Immigration lawsuit settled
Cornwallis Financial to get $1 million, province at least $7.5 million from nominee program fees
By DAVID JACKSON Provincial Reporter
Sat. Apr 25 – 1:31 PM
The MacDonald government has settled a messy dispute over a troubled immigration program as election speculation heats up.
Immigration Minister Len Goucher announced Friday that the Cornwallis Financial Corp.s lawsuit against the province, and the provinces counterclaim, have been settled, with the province getting at least $7.5 million and Cornwallis $1 million.
All of the money will come from fees paid by immigrants or from interest earned on those fees, not from taxpayers, Mr. Goucher said.
The minister was upbeat when delivering the news to a media scrum at the Office of Immigration in Halifax.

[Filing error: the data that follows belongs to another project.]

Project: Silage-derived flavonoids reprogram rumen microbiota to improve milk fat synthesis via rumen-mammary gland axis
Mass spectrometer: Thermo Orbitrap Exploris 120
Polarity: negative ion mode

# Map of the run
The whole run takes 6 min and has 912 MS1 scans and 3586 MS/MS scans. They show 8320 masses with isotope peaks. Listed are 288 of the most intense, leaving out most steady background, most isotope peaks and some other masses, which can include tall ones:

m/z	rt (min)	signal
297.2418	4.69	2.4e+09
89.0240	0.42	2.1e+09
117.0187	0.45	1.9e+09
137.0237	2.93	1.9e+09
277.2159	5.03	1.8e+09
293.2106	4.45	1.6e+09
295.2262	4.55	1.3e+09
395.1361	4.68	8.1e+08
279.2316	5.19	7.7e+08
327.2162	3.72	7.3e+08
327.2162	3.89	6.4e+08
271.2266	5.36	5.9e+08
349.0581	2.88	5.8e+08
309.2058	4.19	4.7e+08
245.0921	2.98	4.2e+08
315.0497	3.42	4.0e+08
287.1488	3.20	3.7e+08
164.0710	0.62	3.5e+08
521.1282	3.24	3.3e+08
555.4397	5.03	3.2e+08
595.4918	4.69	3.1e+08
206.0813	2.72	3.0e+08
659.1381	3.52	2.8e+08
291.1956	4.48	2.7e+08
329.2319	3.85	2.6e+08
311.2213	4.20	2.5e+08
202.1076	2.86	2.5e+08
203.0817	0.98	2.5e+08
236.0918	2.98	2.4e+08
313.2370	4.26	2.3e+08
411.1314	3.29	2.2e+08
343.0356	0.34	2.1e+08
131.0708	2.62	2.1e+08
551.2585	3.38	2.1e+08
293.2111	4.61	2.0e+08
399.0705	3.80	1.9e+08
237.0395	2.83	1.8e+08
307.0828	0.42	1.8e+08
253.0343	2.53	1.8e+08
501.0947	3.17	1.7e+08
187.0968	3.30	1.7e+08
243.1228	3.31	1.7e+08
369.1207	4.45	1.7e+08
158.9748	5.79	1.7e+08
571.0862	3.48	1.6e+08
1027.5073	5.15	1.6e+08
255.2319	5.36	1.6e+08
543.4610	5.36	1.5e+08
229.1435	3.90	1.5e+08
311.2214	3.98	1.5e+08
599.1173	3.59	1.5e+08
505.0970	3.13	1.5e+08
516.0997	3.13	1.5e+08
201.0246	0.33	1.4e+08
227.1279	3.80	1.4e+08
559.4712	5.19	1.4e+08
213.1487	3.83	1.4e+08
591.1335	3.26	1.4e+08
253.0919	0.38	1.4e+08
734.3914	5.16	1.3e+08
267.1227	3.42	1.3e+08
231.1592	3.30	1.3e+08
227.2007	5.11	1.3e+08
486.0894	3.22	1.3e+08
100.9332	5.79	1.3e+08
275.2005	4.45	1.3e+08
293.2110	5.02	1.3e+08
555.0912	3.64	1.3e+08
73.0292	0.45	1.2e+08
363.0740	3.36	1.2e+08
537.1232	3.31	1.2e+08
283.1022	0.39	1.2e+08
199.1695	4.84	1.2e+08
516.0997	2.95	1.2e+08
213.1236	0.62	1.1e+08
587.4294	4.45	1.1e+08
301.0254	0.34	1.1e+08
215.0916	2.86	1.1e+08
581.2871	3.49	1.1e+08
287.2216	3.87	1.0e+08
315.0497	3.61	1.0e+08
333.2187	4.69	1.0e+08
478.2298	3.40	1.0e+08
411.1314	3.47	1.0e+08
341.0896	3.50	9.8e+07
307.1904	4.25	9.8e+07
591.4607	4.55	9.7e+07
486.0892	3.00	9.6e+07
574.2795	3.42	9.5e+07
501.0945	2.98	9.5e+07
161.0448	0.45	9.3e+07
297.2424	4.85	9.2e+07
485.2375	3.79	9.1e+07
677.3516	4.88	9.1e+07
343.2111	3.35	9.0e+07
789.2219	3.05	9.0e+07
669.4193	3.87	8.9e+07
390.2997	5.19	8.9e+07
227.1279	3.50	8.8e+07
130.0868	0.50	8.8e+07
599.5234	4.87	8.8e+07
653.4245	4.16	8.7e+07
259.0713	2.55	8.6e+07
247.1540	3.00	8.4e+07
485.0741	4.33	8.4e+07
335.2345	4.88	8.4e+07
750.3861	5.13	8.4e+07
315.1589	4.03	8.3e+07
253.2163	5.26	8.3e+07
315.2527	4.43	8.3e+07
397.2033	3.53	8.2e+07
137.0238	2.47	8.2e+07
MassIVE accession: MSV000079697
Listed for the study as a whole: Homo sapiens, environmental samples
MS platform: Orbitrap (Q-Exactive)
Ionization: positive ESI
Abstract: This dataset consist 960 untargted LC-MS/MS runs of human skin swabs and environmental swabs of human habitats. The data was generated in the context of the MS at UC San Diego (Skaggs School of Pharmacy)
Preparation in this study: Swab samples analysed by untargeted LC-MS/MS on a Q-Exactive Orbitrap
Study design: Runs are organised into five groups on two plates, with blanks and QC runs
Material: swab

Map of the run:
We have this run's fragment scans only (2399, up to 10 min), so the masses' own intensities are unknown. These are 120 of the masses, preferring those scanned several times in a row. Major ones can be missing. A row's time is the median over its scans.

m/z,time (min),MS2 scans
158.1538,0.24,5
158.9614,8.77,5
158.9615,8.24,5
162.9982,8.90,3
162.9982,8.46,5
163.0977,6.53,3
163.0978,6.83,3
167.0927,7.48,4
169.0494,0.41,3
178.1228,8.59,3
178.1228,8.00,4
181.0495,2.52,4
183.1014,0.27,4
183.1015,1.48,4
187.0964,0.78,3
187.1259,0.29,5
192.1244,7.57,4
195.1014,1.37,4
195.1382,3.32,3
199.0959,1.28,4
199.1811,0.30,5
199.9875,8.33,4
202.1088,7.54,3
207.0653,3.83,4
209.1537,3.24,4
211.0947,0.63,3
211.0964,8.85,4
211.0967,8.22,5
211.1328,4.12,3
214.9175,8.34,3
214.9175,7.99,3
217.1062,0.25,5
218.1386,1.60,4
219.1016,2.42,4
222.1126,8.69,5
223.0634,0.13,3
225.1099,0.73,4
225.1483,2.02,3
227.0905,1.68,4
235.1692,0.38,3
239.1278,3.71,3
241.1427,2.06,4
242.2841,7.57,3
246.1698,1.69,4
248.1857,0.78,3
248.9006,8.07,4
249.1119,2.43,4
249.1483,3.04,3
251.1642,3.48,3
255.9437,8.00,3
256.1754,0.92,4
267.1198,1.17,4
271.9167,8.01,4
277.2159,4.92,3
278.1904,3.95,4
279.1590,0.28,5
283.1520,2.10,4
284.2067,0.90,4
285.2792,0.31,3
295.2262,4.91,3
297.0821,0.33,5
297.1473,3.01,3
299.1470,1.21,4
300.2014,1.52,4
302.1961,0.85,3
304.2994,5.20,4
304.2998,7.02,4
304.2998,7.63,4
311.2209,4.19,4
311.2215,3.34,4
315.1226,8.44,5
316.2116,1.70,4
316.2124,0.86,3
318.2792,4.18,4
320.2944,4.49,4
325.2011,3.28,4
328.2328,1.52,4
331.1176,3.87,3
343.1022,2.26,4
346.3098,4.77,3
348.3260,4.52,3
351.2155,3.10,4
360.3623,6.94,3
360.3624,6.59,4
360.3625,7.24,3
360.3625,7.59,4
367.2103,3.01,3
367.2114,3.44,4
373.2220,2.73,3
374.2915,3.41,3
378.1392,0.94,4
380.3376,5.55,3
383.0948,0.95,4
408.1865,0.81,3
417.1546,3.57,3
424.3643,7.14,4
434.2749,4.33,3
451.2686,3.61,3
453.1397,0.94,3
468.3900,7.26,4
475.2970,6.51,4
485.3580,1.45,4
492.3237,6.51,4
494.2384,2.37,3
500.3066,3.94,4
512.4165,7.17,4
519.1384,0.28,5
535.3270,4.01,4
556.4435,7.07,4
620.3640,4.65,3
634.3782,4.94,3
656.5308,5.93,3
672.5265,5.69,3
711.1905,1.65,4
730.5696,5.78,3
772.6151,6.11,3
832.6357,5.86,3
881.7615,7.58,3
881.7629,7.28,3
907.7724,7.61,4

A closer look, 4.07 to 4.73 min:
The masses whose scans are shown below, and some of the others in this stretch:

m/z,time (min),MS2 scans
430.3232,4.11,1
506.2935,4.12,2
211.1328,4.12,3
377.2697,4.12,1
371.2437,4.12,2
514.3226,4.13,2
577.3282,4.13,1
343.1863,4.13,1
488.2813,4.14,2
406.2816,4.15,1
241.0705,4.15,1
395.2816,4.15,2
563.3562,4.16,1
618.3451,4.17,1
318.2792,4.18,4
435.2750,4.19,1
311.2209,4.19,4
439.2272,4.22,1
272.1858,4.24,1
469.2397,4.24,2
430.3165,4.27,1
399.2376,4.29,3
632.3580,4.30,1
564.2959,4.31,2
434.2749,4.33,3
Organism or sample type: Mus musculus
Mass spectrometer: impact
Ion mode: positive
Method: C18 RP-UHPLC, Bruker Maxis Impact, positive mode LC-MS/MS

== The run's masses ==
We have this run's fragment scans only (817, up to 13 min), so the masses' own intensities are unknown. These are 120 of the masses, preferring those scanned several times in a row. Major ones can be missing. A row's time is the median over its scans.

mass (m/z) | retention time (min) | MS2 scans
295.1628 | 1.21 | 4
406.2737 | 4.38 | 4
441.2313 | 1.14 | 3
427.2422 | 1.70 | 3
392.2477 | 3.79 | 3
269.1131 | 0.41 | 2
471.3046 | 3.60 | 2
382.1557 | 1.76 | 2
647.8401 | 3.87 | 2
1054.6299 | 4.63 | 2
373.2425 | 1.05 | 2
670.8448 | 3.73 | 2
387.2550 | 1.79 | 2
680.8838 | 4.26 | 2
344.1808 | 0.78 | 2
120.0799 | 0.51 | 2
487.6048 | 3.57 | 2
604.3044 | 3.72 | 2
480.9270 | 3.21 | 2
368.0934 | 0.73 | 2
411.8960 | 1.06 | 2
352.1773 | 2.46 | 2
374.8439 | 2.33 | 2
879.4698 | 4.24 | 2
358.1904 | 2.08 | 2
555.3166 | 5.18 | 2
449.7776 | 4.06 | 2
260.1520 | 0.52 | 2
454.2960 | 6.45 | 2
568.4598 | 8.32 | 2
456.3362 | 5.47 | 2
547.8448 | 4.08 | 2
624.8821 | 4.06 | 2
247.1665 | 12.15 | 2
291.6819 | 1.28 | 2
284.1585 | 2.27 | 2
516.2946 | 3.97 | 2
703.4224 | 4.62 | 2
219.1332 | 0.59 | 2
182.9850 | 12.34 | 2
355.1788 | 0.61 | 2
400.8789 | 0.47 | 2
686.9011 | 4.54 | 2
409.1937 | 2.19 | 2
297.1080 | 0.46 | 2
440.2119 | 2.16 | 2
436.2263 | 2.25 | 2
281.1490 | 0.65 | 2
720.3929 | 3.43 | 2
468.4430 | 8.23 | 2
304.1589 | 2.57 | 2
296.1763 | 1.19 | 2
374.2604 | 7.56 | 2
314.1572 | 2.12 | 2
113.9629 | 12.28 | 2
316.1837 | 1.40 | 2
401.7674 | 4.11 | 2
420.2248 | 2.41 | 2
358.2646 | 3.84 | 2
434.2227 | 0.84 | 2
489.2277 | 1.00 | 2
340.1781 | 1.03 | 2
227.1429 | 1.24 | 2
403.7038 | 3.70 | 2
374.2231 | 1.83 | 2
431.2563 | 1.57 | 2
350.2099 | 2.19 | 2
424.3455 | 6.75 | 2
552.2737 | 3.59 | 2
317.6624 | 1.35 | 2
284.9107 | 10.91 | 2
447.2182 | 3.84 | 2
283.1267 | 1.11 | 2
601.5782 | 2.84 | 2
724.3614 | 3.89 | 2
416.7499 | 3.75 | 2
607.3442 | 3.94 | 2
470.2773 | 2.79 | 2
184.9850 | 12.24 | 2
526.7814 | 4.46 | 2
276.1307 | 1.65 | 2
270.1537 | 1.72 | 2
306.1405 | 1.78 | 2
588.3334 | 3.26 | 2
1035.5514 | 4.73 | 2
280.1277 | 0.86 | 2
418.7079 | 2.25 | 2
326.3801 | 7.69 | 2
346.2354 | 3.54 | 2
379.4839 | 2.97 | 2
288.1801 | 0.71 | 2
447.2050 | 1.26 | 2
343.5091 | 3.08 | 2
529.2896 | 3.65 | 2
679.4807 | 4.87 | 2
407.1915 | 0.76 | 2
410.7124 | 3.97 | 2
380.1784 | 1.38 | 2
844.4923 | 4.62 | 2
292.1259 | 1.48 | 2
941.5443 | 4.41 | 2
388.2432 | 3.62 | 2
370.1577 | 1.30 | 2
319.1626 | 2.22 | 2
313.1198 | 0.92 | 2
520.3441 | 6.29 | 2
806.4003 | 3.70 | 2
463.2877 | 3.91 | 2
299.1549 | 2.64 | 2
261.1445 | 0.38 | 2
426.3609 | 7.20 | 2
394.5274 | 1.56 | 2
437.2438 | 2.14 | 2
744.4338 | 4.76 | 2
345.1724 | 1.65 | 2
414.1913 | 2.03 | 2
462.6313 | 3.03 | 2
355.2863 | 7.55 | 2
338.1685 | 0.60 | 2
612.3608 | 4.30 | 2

“This is absolutely wonderful,” he said.
“Im happy right now for the people in the department, Im happy for the people in the province, and Im especially happy for the immigrants in the province.”
Cornwallis launched four lawsuits against the province in 2006. In June of that year, the government had ended its contract with Cornwallis to deliver an immigrant nominee program. The lawsuits were later combined into one.
Cornwallis president Stephen Lockyer didnt want to say much Friday about the settlement.
“I was happy to go down and pick up my cheque for a million bucks, so Im going to have a good weekend,” he said in a telephone interview.
The RCMP are still looking at aspects of the immigrant nominee program. Auditor General Jacques Lapointe referred five files to the Mounties while reviewing the program last summer and into the fall. He also gave them information on matters that concerned him but were outside the scope of his audit.